Occupy Wall Street Activists Buy Americans' Debt, Then Abolish It
Last November, Strike Debt launched the Rolling Jubilee, a project dedicated to releasing people from debt. On Friday, it will celebrate its one-year anniversary and nearly $15 million of Americans' abolished debt so far. The project, an offshoot of Occupy Wall Street, is recognized as a big success. But what does "strike debt" mean?
The history of the debt buying industry dates back to the savings and loan crisis of the late 1980s and early 1990s. Creditors have several options to recover the debts they are owed. Traditionally, they have collected their debts themselves or used third-party debt collectors to collect on their behalf. These days, it is more common for creditors to sell some of their debts to buyers and brokers on a secondary market for a fraction — an average of four cents on the dollar — of their actual value. Such debts would circulate between debt buyers and sellers in the debt buying market, but regardless of where they end up, the collectors aim to get the debtor to pay the full amount.
Profiting from people's debt might sound awful, but this process is completely legal. In fact, the Federal Trade Commission (FTC) noted in a report that "debt buying plays an important role in consumer credit." With 77.5% of American households in debt, and one in seven Americans being pursued by a debt collector, the Rolling Jubilee decided to take matters into their own hands and use the system for good. The Rolling Jubilee intervenes in the buying and selling debt by purchasing debt and "abolishing" it, thus keeping it out of the hands of collectors.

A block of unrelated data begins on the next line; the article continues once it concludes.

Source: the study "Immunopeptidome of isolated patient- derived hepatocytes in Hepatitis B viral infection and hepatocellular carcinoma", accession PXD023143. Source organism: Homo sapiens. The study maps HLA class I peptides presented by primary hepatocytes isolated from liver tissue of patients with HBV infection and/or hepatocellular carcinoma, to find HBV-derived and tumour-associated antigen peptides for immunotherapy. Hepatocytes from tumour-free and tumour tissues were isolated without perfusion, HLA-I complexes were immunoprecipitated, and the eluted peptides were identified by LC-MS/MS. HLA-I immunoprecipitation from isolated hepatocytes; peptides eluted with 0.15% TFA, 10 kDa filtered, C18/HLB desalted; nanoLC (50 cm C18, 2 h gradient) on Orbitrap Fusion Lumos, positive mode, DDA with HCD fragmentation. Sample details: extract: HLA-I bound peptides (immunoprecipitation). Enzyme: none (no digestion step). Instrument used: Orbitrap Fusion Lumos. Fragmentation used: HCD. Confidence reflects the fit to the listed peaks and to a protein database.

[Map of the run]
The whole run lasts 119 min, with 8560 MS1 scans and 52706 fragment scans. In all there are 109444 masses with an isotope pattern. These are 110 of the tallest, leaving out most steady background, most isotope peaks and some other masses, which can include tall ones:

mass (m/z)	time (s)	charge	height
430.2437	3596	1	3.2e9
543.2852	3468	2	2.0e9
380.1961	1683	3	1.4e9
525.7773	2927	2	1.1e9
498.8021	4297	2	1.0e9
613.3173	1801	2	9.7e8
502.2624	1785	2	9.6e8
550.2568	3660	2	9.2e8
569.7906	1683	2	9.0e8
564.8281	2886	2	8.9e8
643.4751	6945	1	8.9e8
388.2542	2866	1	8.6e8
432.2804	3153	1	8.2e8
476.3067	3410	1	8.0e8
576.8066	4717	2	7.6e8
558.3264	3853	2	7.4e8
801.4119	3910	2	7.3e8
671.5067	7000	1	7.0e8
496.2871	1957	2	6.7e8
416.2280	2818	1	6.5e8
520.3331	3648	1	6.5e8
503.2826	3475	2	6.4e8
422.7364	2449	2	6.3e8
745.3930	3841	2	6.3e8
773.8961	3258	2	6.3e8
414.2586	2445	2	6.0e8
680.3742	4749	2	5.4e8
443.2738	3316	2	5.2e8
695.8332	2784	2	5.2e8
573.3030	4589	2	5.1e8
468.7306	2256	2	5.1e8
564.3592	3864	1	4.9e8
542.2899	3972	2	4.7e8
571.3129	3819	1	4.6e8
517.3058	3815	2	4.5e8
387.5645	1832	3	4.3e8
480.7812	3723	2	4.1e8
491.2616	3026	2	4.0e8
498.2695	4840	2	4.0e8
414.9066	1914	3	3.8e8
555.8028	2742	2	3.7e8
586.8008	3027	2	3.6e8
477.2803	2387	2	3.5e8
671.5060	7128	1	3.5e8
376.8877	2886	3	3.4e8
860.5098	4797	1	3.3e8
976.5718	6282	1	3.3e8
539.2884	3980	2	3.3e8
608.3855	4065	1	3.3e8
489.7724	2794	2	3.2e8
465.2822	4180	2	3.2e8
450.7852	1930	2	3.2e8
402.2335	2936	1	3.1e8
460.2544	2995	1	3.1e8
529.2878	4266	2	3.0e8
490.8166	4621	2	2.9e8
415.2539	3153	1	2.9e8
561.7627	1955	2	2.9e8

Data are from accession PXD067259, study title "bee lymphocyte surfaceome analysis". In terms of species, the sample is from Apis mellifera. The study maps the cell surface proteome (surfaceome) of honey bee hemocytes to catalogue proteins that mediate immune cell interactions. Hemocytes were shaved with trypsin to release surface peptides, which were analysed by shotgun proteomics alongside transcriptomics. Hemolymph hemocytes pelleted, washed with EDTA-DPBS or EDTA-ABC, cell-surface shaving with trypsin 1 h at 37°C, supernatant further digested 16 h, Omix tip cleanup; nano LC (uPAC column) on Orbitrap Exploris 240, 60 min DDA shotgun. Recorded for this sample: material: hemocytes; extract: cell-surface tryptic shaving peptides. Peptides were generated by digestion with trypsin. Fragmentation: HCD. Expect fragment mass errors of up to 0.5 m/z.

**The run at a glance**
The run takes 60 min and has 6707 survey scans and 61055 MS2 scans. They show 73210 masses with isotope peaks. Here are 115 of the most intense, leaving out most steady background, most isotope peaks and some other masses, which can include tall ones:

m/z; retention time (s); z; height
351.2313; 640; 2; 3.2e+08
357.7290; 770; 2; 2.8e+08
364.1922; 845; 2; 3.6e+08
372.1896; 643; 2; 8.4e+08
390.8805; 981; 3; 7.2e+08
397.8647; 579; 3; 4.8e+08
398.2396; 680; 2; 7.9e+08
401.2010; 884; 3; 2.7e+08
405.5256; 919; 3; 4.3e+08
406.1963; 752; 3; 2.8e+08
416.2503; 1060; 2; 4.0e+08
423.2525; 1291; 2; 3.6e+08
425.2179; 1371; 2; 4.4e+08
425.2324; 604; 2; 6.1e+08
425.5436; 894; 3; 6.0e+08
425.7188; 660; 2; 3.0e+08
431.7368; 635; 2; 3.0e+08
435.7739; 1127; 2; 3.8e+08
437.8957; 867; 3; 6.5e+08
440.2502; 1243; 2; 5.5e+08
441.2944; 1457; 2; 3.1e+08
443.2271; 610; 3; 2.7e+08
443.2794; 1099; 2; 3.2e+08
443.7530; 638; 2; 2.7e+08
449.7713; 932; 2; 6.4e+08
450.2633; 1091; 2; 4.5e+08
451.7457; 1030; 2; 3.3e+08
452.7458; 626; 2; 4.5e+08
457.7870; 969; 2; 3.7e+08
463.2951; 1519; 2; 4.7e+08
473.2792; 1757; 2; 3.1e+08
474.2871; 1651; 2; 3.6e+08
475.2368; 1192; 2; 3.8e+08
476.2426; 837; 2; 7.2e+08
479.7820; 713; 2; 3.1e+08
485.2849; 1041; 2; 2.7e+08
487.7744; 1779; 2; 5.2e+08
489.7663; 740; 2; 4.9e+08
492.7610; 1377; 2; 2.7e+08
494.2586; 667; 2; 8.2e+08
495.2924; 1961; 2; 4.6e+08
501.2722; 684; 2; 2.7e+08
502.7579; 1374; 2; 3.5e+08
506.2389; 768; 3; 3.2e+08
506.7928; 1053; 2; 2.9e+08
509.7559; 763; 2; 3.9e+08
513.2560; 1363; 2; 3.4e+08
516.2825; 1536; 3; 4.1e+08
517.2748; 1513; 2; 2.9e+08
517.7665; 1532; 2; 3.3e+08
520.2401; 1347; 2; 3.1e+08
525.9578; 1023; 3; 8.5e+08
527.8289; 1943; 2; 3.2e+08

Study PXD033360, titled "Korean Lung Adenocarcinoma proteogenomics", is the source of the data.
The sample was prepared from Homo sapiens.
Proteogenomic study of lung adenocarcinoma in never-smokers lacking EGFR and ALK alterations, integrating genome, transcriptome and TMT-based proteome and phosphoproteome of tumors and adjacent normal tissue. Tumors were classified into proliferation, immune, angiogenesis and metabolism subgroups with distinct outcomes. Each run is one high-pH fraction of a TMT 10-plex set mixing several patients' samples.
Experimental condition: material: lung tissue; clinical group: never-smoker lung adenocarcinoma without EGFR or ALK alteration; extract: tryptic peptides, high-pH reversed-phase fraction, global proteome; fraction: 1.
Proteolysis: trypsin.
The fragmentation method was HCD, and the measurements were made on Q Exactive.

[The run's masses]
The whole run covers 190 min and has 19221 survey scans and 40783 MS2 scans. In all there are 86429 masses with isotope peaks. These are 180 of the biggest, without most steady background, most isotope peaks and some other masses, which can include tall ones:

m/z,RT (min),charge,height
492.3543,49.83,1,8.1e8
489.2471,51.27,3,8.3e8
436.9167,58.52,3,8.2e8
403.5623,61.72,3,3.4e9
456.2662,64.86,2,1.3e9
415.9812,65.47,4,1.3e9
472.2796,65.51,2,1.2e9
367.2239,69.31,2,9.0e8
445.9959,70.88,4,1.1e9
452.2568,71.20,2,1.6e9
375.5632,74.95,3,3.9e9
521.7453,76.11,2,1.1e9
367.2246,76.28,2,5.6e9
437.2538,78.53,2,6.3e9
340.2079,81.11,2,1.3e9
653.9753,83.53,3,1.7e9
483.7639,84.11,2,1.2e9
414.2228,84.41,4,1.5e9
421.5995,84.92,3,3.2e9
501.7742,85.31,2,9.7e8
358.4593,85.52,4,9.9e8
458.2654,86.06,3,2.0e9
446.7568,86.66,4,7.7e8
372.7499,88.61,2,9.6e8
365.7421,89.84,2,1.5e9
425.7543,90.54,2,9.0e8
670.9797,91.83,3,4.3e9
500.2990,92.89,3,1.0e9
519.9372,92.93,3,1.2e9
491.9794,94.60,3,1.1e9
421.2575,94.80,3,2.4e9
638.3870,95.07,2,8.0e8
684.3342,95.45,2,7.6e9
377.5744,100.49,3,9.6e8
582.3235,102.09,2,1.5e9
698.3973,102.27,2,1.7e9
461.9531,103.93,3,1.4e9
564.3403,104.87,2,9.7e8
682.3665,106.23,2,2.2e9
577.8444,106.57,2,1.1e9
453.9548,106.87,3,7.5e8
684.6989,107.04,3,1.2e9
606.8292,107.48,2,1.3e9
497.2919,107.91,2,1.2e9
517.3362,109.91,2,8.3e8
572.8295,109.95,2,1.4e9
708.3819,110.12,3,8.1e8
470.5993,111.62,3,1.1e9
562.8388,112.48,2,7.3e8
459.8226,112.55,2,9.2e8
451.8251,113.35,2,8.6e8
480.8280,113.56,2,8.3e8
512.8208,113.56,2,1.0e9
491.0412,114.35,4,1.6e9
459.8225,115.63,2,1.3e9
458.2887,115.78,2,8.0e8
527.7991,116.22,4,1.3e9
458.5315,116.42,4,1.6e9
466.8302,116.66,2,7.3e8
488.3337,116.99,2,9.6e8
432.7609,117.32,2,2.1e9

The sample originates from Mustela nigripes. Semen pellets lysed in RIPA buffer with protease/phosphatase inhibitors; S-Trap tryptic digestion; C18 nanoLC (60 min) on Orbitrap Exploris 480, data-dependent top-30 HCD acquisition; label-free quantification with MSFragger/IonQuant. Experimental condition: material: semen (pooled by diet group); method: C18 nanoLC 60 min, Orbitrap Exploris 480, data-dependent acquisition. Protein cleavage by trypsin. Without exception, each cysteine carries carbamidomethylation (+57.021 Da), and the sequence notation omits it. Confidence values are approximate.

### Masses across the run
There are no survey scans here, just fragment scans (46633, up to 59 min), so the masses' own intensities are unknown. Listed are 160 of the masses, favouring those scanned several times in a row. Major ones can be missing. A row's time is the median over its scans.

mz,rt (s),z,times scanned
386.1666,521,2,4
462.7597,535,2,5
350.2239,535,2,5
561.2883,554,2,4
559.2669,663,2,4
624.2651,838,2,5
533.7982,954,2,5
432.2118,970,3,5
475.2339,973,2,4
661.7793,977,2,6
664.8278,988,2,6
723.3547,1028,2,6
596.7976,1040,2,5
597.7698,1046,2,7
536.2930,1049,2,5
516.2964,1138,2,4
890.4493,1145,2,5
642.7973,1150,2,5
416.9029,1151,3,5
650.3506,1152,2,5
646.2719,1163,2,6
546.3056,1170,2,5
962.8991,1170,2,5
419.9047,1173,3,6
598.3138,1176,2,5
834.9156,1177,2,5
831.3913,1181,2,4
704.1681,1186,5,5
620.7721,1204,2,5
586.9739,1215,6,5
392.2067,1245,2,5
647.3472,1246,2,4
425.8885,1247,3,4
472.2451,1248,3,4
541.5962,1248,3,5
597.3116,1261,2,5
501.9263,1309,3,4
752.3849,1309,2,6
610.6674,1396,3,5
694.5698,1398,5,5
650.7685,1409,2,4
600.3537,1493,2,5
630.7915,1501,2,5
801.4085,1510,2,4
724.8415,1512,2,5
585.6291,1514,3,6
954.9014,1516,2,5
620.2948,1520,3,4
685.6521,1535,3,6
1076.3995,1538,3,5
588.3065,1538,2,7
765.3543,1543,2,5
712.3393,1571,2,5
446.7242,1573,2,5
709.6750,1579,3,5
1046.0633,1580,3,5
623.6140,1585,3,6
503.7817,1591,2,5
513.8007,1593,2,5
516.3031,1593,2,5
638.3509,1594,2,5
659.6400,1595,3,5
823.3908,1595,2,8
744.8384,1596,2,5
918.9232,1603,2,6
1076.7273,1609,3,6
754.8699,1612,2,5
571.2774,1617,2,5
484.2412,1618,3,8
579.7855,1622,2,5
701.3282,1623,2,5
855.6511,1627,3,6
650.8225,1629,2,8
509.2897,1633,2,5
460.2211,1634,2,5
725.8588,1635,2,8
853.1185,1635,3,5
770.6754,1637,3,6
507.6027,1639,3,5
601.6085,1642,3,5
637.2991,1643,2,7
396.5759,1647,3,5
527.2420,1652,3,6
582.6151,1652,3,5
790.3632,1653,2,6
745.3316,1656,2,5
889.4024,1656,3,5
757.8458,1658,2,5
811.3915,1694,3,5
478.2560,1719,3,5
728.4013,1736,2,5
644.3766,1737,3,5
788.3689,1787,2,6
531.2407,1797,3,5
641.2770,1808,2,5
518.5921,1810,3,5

Freeing $14,734,569.87 of personal debt so far has cost the project only $400,000. It's impossible to abolish a specific person's debt since "anonymous accounts are bundled together and sold as a whole," and limited information is provided before purchasing debt. It is only after the purchase that the project finds out the debtors' identities and sends a letter to each individual. The Rolling Jubilee's third, and most recent, debt purchase freed $13.5 million of medical debt for 2,693 people across 45 states and Puerto Rico.
So, the big question for any millennial is: Can the Rolling Jubilee cancel crippling student loan debt as well? The quick answer is "no," since student debt is one of the most protected forms of debt by federal law and has no secondary market. Despite such limits and $15 million being a tiny fraction of the secondary debt market, the Rolling Jubilee is undoubtedly the 21st century version of Robin Hood. One can only hope that this "bailout of the 99% by the 99%" will grow and continue its good deeds for many more years to come.